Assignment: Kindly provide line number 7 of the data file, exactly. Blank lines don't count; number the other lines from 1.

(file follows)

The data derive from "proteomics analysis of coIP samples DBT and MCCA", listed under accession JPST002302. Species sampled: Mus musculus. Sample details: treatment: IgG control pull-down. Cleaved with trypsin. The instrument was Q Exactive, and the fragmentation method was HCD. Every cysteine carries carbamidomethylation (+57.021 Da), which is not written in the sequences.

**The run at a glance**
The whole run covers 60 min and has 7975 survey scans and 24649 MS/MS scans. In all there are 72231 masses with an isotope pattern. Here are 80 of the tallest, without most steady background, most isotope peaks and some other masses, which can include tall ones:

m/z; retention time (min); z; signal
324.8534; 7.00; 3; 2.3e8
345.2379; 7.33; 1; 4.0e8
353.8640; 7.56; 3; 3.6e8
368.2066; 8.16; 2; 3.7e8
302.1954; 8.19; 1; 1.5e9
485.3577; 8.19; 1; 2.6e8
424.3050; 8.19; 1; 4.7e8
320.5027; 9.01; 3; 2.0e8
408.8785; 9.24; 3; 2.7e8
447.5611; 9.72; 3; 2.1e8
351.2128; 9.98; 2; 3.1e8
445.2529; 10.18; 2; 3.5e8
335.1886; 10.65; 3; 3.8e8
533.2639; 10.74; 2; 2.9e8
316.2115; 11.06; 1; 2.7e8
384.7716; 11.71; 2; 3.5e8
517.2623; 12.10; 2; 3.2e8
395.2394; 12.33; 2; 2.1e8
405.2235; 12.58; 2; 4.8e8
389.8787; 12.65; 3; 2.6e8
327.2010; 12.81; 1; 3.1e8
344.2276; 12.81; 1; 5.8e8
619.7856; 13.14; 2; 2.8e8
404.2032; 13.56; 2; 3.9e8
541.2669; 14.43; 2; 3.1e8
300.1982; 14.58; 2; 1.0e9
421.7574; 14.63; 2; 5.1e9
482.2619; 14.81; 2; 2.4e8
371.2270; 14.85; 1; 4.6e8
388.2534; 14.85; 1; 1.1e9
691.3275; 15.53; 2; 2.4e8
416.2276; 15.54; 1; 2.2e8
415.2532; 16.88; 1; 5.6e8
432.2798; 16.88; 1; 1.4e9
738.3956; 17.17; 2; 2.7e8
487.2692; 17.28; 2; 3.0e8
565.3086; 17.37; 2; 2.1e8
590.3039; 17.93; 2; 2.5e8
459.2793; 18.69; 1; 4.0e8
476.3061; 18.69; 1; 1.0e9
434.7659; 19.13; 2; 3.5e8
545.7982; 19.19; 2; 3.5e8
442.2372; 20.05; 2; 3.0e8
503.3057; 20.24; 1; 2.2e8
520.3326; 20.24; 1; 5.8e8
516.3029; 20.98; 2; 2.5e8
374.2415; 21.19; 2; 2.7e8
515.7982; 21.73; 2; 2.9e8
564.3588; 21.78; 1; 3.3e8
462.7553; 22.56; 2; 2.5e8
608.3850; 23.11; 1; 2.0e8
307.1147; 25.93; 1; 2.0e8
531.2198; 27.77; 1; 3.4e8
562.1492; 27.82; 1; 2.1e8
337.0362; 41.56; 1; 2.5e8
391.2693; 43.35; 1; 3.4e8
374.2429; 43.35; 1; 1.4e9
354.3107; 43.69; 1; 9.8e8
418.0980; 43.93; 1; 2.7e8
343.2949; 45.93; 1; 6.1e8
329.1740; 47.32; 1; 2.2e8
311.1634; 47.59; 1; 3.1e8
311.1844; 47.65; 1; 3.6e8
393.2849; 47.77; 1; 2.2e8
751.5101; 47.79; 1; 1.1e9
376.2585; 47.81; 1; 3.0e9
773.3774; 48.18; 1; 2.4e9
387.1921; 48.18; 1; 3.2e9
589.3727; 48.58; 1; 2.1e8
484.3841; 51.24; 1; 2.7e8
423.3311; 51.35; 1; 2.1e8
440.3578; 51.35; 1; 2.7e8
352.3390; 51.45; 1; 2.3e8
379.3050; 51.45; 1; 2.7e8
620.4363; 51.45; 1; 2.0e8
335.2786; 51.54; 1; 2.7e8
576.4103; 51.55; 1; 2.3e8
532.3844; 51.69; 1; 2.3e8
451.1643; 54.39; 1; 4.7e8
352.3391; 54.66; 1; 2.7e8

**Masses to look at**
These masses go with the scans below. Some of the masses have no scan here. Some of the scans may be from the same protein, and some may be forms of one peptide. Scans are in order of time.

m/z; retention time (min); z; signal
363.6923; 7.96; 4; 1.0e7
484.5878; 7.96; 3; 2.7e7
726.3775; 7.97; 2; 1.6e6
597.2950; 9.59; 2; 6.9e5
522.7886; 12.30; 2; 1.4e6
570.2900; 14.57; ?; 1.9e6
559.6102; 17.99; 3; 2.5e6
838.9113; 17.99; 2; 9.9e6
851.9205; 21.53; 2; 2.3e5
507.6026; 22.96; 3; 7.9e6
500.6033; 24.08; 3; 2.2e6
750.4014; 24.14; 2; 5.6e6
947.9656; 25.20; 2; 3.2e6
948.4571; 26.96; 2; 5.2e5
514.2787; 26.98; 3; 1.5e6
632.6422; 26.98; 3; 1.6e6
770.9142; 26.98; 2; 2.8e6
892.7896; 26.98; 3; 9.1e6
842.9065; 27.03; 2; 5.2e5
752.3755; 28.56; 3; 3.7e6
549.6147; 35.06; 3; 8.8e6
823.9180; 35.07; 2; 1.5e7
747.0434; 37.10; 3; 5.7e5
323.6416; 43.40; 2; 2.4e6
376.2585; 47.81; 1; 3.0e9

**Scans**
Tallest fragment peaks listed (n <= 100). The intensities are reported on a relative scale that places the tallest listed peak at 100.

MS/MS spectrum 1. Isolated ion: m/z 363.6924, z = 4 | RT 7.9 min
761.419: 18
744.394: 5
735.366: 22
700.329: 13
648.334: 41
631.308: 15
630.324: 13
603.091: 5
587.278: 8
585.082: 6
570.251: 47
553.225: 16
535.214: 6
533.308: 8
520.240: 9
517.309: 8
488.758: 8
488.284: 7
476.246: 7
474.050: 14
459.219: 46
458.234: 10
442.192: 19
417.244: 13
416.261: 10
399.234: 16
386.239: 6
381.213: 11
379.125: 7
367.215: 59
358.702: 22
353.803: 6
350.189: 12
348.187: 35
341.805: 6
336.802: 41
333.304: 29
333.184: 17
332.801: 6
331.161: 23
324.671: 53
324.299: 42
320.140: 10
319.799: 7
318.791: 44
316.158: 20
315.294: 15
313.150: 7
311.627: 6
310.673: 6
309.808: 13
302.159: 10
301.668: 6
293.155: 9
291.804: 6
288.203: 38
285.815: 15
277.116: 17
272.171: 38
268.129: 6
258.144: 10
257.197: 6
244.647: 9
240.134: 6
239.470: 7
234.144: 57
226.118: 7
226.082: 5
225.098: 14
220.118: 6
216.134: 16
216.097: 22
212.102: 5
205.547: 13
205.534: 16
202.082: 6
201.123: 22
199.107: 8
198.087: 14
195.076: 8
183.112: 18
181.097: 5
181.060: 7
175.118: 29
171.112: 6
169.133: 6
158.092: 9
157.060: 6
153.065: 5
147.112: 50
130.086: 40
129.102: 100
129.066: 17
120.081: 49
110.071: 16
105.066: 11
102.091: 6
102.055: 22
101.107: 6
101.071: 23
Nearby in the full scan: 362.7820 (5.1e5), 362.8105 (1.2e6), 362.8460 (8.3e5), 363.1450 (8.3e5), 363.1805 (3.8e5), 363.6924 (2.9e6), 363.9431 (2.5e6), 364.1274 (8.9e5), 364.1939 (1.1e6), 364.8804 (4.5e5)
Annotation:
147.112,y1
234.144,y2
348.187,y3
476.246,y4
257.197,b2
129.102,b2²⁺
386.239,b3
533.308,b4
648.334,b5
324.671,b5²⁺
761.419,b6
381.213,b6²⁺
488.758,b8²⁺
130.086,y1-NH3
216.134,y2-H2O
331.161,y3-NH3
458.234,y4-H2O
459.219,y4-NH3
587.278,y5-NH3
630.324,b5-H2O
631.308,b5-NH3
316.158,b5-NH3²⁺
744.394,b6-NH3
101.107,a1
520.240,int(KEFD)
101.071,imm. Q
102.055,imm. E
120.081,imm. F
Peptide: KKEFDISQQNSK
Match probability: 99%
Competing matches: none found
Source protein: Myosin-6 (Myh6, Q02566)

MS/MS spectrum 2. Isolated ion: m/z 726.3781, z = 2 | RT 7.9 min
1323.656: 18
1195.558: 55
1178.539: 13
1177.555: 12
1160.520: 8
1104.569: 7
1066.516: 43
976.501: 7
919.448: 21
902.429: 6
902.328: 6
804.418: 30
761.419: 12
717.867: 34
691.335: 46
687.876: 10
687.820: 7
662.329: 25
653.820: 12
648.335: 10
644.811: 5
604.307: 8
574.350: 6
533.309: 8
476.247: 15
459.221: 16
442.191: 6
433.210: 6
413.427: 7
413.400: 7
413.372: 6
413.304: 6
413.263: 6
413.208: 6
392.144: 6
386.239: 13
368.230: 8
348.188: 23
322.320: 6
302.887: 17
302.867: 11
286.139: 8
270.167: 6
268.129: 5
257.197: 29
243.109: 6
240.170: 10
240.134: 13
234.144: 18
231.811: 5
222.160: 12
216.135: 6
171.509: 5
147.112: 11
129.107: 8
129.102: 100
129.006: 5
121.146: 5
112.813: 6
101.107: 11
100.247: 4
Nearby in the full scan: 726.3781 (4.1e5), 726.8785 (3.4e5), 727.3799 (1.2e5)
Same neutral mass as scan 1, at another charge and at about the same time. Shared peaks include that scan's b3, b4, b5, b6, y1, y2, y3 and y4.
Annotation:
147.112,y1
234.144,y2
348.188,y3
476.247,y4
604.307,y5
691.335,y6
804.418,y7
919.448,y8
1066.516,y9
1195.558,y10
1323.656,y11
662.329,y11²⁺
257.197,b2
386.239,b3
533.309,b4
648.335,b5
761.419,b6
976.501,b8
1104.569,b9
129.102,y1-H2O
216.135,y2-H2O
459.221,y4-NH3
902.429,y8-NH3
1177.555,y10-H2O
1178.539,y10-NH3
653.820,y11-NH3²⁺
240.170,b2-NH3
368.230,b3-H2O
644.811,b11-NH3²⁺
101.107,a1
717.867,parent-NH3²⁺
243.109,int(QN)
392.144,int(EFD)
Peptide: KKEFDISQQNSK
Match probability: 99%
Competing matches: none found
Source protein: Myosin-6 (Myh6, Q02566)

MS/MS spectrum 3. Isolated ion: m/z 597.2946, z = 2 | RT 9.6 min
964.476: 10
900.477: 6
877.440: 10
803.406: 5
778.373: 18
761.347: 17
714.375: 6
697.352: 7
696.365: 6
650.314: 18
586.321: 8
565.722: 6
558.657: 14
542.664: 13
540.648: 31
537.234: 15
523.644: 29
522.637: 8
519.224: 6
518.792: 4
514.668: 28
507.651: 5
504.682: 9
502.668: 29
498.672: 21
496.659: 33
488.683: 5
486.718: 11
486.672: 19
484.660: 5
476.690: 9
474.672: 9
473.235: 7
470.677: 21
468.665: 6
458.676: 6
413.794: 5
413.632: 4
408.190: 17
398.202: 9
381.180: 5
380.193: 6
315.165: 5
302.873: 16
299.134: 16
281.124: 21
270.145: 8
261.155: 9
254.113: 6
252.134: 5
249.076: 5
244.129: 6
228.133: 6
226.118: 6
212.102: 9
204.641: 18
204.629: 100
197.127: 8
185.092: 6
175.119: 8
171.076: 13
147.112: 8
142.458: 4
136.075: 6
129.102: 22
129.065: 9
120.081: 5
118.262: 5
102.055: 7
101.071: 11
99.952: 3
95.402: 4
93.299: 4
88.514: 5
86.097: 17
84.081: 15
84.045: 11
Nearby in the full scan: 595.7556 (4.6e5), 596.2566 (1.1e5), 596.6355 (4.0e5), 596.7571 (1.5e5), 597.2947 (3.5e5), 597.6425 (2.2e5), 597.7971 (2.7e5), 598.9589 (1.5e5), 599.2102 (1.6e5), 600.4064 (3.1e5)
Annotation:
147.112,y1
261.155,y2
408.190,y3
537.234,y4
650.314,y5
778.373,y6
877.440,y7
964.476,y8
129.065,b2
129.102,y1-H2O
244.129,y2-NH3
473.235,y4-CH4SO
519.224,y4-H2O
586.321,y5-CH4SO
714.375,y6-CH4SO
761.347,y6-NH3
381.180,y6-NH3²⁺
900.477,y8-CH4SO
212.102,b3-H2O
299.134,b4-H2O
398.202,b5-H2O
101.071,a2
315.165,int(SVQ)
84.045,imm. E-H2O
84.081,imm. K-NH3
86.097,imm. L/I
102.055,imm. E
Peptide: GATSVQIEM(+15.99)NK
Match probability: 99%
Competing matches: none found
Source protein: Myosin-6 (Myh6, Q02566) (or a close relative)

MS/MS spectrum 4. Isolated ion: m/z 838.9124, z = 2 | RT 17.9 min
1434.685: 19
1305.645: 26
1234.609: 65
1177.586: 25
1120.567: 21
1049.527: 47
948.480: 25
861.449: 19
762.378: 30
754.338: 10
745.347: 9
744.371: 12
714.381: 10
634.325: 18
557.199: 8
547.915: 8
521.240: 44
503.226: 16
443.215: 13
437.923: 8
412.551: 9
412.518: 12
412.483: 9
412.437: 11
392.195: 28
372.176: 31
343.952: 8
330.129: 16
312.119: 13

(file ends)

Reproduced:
353.8640; 7.56; 3; 3.6e8